What I keep telling everyone is that the thing that impressed me the most had to deal most with ingredient selection. If it wasn’t available locally, they didn’t ever use it — which is next to impossible here in the Twin Cities, especially outside of the summer months. For example, margherita pizza — basil wasn’t available locally, it was never on the pizza there. The pride in their food in the kitchens we staged in was quite apparent… a lot of proud people showing us their food. Quite a good feeling seeing how important food, and more importantly, locally grown, beautiful food is to them.

Anything else you’re really excited about?

An important thing that I’ve observed since I’ve started cooking in 2004 (so I can’t speak from much experience) but the growth in people taking a huge interest in not only local food, local restaurants, but the whole culture of food. That’s urban farming, CSAs, the prominence of the co-ops, chef followings, etc. Total appreciation, care, and love for the food not only produced by the top restaurants, but by the people growing the ingredients, selling the ingredients, purchasing the ingredients, preparing the ingredients, enjoying the ingredients with friends and family. I didn’t grow up in that sort of environment in the south suburbs — it was an incredibly refreshing and rewarding thing to see these past 5 years. Restaurants come and go with the wind but the movement towards slowing things down, enjoying food a bit more, understanding where it comes from a bit more, who makes it a bit more, growing it a bit more… that excites me about living in the Twin Cities. It takes a lot for a restaurant to survive, but as long as the movement grows, the other aspects beyond restaurants will continue to strive.

Local Vegetable Salad
(per 8 servings)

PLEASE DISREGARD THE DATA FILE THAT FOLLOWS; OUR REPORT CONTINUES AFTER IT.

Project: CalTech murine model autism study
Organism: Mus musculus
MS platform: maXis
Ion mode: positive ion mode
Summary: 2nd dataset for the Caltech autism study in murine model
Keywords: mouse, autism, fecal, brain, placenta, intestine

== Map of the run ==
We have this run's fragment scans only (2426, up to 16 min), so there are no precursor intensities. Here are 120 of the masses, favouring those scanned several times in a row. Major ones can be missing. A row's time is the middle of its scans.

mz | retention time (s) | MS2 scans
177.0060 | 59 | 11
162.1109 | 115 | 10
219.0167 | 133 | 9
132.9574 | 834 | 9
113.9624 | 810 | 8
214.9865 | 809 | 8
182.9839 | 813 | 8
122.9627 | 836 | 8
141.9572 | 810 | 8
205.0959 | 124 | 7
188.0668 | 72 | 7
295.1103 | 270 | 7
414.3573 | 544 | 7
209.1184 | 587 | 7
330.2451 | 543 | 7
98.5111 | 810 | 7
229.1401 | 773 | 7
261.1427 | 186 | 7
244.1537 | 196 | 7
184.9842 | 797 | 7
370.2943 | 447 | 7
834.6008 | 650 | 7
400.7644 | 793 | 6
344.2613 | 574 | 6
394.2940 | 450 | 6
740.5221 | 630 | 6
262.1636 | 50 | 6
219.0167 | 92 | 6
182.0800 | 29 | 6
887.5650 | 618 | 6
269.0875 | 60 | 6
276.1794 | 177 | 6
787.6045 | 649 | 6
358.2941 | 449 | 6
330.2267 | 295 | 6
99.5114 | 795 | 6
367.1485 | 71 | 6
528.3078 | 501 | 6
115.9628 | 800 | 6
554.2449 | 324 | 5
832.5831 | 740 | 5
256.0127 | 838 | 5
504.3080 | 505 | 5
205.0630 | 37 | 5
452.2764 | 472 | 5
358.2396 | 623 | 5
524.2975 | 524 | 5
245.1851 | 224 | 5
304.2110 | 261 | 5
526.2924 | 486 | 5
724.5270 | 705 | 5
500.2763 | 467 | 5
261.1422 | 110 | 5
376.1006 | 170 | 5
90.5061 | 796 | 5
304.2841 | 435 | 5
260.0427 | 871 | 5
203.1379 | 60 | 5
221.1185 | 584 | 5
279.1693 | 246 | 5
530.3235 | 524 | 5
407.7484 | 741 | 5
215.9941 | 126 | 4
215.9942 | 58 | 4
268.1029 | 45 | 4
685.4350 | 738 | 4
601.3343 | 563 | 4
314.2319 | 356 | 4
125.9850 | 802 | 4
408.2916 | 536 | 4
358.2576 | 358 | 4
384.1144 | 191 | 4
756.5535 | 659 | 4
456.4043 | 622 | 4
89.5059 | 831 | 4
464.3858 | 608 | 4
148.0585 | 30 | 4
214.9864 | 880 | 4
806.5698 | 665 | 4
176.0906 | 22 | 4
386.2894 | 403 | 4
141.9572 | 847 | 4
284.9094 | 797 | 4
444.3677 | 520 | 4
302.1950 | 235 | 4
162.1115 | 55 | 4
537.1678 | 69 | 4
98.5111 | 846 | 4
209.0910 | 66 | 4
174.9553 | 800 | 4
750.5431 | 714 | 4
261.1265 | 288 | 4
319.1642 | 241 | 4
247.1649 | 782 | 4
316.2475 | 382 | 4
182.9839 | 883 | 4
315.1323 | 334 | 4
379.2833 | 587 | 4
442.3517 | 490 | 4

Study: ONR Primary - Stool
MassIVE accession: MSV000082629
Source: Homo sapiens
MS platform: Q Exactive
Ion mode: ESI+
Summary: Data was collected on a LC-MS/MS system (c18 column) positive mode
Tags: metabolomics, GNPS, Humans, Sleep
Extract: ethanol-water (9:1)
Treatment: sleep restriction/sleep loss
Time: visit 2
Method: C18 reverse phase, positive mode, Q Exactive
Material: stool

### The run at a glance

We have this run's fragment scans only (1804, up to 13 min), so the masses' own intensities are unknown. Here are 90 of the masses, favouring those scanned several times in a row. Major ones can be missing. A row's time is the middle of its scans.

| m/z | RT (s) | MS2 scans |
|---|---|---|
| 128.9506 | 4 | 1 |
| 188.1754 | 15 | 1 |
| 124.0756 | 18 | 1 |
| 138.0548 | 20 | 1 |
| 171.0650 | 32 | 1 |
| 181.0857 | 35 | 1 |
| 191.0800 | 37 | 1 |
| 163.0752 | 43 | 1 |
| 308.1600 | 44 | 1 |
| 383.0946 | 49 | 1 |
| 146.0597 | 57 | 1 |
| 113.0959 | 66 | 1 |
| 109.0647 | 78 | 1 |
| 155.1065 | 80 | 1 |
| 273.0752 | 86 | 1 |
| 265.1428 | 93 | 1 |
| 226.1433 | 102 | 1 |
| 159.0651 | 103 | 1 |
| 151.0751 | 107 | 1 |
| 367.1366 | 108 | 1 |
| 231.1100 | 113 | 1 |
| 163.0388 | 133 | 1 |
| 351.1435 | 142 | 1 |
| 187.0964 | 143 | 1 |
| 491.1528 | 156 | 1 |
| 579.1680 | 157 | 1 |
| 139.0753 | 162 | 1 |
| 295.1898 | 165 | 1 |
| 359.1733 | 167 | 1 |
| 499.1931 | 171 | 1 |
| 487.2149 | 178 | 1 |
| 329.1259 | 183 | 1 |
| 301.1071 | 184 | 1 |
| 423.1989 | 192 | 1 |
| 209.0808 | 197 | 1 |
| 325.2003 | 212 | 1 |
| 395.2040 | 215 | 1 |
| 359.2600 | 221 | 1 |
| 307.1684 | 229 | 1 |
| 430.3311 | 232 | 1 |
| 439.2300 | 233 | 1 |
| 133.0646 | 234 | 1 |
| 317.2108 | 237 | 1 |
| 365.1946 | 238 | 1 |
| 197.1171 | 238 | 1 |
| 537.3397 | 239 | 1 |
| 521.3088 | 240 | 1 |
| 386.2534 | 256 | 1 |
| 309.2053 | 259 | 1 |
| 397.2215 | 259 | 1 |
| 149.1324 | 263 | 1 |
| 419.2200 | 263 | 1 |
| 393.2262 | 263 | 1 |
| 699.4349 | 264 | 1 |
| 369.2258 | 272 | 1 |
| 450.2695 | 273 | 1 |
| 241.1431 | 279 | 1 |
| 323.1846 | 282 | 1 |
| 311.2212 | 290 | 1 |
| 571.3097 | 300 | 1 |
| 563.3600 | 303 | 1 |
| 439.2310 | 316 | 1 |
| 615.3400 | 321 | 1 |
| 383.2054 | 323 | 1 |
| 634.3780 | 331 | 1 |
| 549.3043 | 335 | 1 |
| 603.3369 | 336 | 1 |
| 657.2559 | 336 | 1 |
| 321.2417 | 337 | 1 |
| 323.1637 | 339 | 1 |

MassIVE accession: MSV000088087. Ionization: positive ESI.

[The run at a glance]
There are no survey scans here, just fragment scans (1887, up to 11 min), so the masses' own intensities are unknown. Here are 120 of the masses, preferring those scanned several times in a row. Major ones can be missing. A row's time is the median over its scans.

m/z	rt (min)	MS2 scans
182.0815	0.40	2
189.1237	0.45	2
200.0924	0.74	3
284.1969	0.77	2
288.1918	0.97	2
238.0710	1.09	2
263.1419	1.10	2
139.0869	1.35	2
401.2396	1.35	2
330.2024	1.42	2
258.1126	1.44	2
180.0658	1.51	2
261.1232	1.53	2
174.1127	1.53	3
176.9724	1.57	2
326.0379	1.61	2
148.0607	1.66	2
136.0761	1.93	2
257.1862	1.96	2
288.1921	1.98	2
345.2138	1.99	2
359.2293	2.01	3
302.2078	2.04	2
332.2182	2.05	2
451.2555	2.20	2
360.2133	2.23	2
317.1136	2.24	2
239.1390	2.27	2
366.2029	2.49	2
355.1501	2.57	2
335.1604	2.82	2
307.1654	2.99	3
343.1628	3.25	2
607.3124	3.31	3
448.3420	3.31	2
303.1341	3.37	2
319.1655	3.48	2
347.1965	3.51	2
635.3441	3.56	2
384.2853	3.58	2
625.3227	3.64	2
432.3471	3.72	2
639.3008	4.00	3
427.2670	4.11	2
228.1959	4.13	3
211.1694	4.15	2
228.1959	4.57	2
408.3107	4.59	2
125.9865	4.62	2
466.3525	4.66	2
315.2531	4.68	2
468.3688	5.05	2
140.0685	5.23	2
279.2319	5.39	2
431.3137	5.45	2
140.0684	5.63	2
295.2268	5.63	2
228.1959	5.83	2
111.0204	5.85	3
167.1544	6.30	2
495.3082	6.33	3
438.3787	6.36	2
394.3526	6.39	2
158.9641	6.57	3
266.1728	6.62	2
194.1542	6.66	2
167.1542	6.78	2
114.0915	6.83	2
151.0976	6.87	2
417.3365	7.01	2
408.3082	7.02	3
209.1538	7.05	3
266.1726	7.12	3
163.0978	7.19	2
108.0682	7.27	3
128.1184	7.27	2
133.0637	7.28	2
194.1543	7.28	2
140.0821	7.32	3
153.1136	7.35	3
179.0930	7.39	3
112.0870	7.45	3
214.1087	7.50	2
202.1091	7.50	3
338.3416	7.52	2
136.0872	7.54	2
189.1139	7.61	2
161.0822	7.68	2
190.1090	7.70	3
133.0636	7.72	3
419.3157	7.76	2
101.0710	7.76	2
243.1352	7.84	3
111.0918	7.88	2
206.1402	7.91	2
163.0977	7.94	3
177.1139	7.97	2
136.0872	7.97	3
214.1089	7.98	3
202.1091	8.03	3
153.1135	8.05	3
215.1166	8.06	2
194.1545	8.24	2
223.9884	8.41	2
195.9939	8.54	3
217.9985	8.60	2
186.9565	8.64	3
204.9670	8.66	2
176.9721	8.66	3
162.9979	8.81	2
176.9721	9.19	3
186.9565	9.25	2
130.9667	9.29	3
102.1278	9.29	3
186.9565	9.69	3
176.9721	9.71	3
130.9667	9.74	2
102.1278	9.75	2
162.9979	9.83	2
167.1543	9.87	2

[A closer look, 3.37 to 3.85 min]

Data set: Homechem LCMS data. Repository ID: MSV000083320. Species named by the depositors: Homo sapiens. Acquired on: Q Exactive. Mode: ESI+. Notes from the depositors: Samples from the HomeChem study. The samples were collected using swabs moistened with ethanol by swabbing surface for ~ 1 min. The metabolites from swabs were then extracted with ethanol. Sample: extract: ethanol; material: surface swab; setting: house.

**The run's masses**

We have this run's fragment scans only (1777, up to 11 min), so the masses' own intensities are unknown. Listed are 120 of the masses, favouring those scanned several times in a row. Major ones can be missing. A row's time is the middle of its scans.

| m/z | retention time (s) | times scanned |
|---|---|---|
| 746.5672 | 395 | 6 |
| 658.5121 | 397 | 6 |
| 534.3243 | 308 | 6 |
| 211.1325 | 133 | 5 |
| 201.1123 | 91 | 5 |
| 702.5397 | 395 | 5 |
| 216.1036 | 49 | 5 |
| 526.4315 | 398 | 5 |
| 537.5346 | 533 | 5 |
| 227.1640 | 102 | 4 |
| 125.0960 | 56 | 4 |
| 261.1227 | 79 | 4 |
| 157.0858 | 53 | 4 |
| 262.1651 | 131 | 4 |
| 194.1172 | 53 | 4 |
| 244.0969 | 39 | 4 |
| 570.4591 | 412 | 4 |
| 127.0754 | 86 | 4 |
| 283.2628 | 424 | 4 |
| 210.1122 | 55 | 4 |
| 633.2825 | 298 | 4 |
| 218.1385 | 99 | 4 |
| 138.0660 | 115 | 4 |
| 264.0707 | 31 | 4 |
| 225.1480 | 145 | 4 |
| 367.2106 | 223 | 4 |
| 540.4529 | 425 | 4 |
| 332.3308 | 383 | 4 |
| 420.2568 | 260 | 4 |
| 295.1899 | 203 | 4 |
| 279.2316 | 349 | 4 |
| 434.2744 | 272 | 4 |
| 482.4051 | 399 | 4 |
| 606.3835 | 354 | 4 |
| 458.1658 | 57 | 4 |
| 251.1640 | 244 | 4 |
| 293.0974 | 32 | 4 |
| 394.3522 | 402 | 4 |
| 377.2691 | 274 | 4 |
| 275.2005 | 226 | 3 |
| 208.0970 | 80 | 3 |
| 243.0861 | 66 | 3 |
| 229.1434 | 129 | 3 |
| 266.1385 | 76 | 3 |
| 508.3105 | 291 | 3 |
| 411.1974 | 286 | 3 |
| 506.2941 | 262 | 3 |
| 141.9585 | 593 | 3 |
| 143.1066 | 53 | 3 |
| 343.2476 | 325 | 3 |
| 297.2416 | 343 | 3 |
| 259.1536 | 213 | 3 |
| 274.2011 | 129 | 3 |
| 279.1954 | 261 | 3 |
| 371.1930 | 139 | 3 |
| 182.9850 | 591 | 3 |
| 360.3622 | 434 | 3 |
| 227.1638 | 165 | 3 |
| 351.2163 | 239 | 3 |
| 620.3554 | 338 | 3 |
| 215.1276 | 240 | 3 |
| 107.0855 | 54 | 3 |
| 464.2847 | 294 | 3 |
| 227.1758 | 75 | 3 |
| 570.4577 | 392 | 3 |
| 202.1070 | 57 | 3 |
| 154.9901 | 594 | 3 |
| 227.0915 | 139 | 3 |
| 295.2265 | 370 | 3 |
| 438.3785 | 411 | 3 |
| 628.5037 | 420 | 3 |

8 ounces local snap peas
8 ounces local shelling peas (shelled and blanched)
8 ea. local radishes, such as French breakfast
2 ounces chopped herbs, such as chive and parsley
4 bunches local greens, such as mizuna, arugula, or heirloom lettuces (washed and cleaned)
½ cup fresh toasted breadcrumbs (toasted in brown butter, lightly seasoned)
½ cup Buttermilk Vinaigrette (recipe below)
4 ounces pickled watermelon rind (available in the pickle section)
4 ounces Parmesan Reggiano or Grana Padano (shaved)

Process:

You can go 2 ways with this simple, light salad. I like to either keep the vegetables raw — dressed in the buttermilk vinaigrette and seasoned — or char the peas with extra virgin olive oil (evoo) in a hot pan and season with salt and pepper — and toss with chopped herbs. I like to dress local greens in just evoo, lemon juice, salt, and pepper, since the greens have such a great flavor on their own.

Top with the toasted breadcrumbs (toss in some chili flake with the breadcrumbs if you’d like), thinly sliced watermelon pickles, and shaved cheese.

Basic Emulsified Vinaigrette (Buttermilk)
(Year Round)
(per 1 quart +/- of vinaigrette)

Pureed flavor base to equal about 1 cup. Usually for simple vinaigrettes include about half a shallot, 1 clove of garlic, some (2 tablespoons) Dijon mustard (mostly for emulsifying purposes — not flavor — unless a mustard vin), some egg yolk (for a quart — about 3-4 yolks), the acid (buttermilk — about a cup), herbs (if any), salt, pepper, sugar (or other sweeteners, like honey, etc.)

1 quart of Canola oil
Water (for thinning)
Salt / Pepper / Sugar — To Taste

Process:

Keeping emulsified vinaigrettes simple is the most important aspect of making them — if it’s a Dijon vin — add more Dijon to make it the most prominent flavor — tarragon? Add tarragon. Sage? Add sage. Etc. etc. Whatever the flavors are — make sure once you’ve made your base, it has a strong (you will be adding oil to it to mute the flavors a bit, keep in mind) flavor of how you think it should taste — pureeing raw garlic and shallot can be a bit risky if used in larger quantities — they take on a almost acrid taste after the flavor developments after a day or so. Don’t go crazy with the sugar, omit it if you feel it isn’t necessary. If using buttermilk as your main flavor — keep the vinegars and mustards down to keep the buttermilk the highlighted flavor.

Once you have your pureed base in the blender, put the machine to the lowest it can go, and slowly drizzle in the oil to start, once about half is in, you can go quicker — if the vinaigrette is getting too thick add some of the water until it thins out again, add the rest of the oil, and adjust the consistency with not only water — but if the flavor is too weak — add some vinegar or whatever liquid flavorings you used to help the flavor out — season with salt and pepper to taste. Usually a quart at a time is plenty of vinaigrette for about a week. Rarely should we ever make more than that.